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A Nova episode said that during stages of some moons' elliptical orbits, the moon is stretched, and friction causes the inside of the moon to heat up. I do not understand how this is compliant with the Law of Conservation of Energy - what energy would be lost to make the inside of the moon heat up?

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The heat production inside moons is due to tidal heating. Due to this, the orbit of the moon would change.

The orbital and rotational energy of the moon is dissipated as heat either in the surface ocean or in the interior of the moon. This is especially seen in the moons of large planets, for example Io.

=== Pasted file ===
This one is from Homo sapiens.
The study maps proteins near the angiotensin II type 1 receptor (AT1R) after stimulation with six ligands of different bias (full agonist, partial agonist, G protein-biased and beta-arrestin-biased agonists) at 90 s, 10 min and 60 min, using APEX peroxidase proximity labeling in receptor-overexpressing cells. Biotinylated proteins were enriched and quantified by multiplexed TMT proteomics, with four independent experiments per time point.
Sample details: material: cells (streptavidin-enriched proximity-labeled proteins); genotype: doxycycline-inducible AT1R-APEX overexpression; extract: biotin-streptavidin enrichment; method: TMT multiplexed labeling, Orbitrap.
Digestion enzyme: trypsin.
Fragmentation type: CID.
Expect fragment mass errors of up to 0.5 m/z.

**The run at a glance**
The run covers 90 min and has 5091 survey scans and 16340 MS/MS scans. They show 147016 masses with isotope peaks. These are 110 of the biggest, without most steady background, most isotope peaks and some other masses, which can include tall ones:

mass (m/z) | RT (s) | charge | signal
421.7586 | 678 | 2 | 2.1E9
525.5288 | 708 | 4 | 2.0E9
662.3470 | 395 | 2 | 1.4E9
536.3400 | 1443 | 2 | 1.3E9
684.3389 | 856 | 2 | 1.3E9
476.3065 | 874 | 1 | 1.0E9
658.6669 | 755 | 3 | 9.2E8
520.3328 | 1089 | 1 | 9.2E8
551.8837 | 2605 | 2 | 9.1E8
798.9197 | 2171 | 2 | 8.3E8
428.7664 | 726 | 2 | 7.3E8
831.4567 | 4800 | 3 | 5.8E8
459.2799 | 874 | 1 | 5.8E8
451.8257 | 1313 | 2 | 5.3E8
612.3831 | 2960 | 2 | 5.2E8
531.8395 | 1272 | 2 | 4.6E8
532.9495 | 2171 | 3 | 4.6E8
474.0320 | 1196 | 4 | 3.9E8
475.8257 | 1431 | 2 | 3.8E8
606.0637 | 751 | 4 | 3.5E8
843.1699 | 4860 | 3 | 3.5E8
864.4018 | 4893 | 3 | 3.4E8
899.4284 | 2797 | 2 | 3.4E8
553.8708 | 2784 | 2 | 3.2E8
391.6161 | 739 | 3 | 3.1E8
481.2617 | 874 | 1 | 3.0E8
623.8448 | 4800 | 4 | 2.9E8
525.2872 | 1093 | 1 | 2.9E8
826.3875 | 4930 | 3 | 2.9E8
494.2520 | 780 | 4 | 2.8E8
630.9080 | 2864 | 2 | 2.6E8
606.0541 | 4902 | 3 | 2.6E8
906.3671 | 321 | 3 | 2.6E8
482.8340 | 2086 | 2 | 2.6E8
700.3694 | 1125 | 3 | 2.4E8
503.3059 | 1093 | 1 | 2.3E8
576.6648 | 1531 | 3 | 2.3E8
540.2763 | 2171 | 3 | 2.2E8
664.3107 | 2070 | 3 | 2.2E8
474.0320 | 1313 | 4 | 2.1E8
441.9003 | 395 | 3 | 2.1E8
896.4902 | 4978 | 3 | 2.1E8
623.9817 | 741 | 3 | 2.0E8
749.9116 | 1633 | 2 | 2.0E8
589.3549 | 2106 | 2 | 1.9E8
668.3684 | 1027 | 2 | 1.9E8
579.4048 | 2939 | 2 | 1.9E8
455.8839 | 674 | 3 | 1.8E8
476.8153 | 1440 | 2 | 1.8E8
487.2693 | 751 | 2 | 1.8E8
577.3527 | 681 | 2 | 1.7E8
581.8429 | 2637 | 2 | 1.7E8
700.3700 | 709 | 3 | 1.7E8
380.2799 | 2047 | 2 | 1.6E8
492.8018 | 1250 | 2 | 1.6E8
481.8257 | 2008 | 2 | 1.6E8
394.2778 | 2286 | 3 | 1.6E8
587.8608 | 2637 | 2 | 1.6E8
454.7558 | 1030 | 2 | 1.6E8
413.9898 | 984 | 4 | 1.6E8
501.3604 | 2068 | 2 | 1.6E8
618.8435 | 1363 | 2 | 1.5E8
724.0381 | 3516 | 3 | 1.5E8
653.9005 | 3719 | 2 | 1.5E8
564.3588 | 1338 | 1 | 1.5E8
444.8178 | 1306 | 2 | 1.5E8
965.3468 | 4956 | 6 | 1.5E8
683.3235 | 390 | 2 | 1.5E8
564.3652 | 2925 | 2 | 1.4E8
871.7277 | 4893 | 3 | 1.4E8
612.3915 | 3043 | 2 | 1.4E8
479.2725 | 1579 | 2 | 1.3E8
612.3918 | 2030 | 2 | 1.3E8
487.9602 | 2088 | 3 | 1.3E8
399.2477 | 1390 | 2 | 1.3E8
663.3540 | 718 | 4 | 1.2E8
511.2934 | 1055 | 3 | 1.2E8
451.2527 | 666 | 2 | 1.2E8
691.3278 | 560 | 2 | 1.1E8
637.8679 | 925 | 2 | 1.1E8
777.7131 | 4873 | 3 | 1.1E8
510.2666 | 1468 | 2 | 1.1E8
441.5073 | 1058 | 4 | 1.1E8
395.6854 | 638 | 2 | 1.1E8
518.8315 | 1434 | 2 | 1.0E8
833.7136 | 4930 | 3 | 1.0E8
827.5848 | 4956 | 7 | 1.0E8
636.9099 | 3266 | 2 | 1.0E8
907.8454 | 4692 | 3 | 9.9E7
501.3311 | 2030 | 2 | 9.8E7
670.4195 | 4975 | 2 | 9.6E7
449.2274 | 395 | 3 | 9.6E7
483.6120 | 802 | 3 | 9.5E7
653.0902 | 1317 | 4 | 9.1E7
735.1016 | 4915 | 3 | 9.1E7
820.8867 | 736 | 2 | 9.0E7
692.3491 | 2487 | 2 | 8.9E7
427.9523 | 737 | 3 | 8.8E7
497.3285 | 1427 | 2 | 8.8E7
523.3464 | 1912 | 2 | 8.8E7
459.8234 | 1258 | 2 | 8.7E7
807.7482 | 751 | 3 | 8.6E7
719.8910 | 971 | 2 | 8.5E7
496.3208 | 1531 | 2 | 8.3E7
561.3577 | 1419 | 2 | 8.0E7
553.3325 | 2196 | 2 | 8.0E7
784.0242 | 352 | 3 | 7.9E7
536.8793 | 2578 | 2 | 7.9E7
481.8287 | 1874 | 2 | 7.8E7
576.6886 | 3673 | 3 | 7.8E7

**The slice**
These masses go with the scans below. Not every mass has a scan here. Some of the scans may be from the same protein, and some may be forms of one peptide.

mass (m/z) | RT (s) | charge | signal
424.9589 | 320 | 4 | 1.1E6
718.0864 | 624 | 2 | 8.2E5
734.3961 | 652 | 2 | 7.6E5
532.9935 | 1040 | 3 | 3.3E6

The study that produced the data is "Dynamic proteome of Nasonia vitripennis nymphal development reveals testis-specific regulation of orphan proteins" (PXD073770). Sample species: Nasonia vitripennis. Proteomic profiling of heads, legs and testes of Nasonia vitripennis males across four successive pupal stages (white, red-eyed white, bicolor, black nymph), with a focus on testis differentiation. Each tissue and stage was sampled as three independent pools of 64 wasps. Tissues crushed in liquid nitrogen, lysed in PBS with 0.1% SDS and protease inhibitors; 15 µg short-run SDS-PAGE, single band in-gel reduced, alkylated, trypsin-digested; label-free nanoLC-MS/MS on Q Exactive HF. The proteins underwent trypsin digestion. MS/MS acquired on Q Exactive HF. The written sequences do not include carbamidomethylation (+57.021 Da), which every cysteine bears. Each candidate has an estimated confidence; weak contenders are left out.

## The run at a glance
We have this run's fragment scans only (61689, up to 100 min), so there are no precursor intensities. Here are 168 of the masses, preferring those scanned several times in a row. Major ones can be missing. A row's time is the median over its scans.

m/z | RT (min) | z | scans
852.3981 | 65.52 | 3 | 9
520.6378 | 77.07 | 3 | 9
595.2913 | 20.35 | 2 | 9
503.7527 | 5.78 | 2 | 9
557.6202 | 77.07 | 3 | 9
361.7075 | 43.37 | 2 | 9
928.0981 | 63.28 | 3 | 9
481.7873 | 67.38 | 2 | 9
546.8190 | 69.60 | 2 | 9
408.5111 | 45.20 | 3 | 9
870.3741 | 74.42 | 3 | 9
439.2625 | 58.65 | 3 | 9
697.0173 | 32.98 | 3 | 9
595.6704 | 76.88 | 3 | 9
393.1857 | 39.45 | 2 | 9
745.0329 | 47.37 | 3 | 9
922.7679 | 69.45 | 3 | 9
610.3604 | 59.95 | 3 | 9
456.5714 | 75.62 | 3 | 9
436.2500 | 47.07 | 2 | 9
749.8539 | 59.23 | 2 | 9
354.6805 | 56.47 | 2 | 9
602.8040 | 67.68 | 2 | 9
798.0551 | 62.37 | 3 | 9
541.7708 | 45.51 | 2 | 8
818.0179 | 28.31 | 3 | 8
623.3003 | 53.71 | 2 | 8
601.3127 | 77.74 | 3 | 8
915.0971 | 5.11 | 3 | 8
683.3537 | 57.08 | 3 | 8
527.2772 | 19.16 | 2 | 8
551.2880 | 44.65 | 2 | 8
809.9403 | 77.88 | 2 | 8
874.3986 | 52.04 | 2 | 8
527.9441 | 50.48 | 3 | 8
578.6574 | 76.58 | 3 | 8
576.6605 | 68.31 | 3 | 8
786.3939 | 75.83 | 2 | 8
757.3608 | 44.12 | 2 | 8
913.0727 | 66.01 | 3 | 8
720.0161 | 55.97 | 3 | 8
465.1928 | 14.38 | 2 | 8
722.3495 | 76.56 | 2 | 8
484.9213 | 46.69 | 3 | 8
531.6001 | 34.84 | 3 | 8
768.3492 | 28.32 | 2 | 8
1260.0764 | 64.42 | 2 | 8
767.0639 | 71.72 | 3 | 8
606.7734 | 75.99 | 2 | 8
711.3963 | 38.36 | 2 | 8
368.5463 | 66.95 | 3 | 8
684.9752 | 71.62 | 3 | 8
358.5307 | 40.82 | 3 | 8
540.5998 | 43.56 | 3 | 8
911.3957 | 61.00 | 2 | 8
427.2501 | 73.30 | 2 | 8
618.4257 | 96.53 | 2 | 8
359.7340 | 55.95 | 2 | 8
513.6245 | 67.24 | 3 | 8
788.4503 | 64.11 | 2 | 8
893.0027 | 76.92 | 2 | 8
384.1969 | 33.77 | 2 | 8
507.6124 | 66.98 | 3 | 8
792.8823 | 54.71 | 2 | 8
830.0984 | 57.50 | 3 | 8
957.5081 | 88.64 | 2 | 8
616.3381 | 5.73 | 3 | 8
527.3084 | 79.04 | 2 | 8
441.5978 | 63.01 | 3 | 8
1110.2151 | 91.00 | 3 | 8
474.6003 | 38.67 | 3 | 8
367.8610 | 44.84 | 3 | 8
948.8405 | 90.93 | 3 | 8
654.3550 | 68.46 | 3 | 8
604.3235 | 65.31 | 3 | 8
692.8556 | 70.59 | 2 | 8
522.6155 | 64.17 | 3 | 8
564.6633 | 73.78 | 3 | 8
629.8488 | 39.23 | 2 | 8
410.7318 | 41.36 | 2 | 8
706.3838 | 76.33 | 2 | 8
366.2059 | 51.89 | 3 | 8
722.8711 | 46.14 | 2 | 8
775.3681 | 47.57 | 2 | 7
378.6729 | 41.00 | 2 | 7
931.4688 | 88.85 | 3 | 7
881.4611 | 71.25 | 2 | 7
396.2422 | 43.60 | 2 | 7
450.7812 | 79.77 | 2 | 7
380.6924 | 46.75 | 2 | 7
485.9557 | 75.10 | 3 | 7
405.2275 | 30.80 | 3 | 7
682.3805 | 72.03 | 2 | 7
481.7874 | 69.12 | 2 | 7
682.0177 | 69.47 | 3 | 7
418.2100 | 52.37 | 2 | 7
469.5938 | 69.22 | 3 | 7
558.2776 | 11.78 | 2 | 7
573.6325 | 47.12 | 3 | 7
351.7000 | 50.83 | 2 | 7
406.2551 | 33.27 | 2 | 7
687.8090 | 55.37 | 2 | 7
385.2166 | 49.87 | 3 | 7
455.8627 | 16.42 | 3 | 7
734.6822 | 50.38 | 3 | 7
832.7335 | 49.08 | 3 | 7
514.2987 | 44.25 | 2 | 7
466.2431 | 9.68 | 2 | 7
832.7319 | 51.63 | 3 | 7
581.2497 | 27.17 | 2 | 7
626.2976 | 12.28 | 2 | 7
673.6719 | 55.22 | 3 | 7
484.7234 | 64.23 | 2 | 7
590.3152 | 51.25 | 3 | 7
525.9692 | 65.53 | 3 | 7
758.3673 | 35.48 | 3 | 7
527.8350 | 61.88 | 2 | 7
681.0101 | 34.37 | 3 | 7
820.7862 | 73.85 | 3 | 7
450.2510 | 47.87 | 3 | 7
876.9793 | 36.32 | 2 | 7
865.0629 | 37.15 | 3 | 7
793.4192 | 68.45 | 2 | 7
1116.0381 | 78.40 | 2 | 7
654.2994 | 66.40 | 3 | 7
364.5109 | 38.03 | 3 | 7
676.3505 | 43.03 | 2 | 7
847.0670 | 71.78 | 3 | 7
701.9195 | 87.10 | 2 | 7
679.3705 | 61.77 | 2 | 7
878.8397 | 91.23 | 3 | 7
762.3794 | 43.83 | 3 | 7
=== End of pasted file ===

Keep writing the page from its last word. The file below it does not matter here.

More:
Io, being Jupiter's innermost moon, is pulled by Jupiter on one side and the other moons on the opposite side. Due to this, Io's orbit is highly elliptic. During this orbit, the shape of the Io changes continuously (the surface flexes by ~100m). This causes a large amount of friction in the moon.

Tidal Flexing of Io

"Tidal heating on Io" by Lsuanli - Own work. Licensed under CC BY-SA 3.0 via Commons.

Usually, the tidal heating leads to tidal dissipation and circularizes the orbit. However, it hasn't happened in Io because it is in orbital resonance with other moons of Jupiter.

If the orbital period of the moon is less than the rotational period of the planet, the moon is decelerated if the moons are out of the synchronous orbit, the opposite thing happens, conserving energy and angular momentum.

On the other hand, Europa, another of Jupiter's moons is tidally locked (it has same orbital period as the rotational period of the larger body) to the Jupiter, which causes tidal flexing on the surface.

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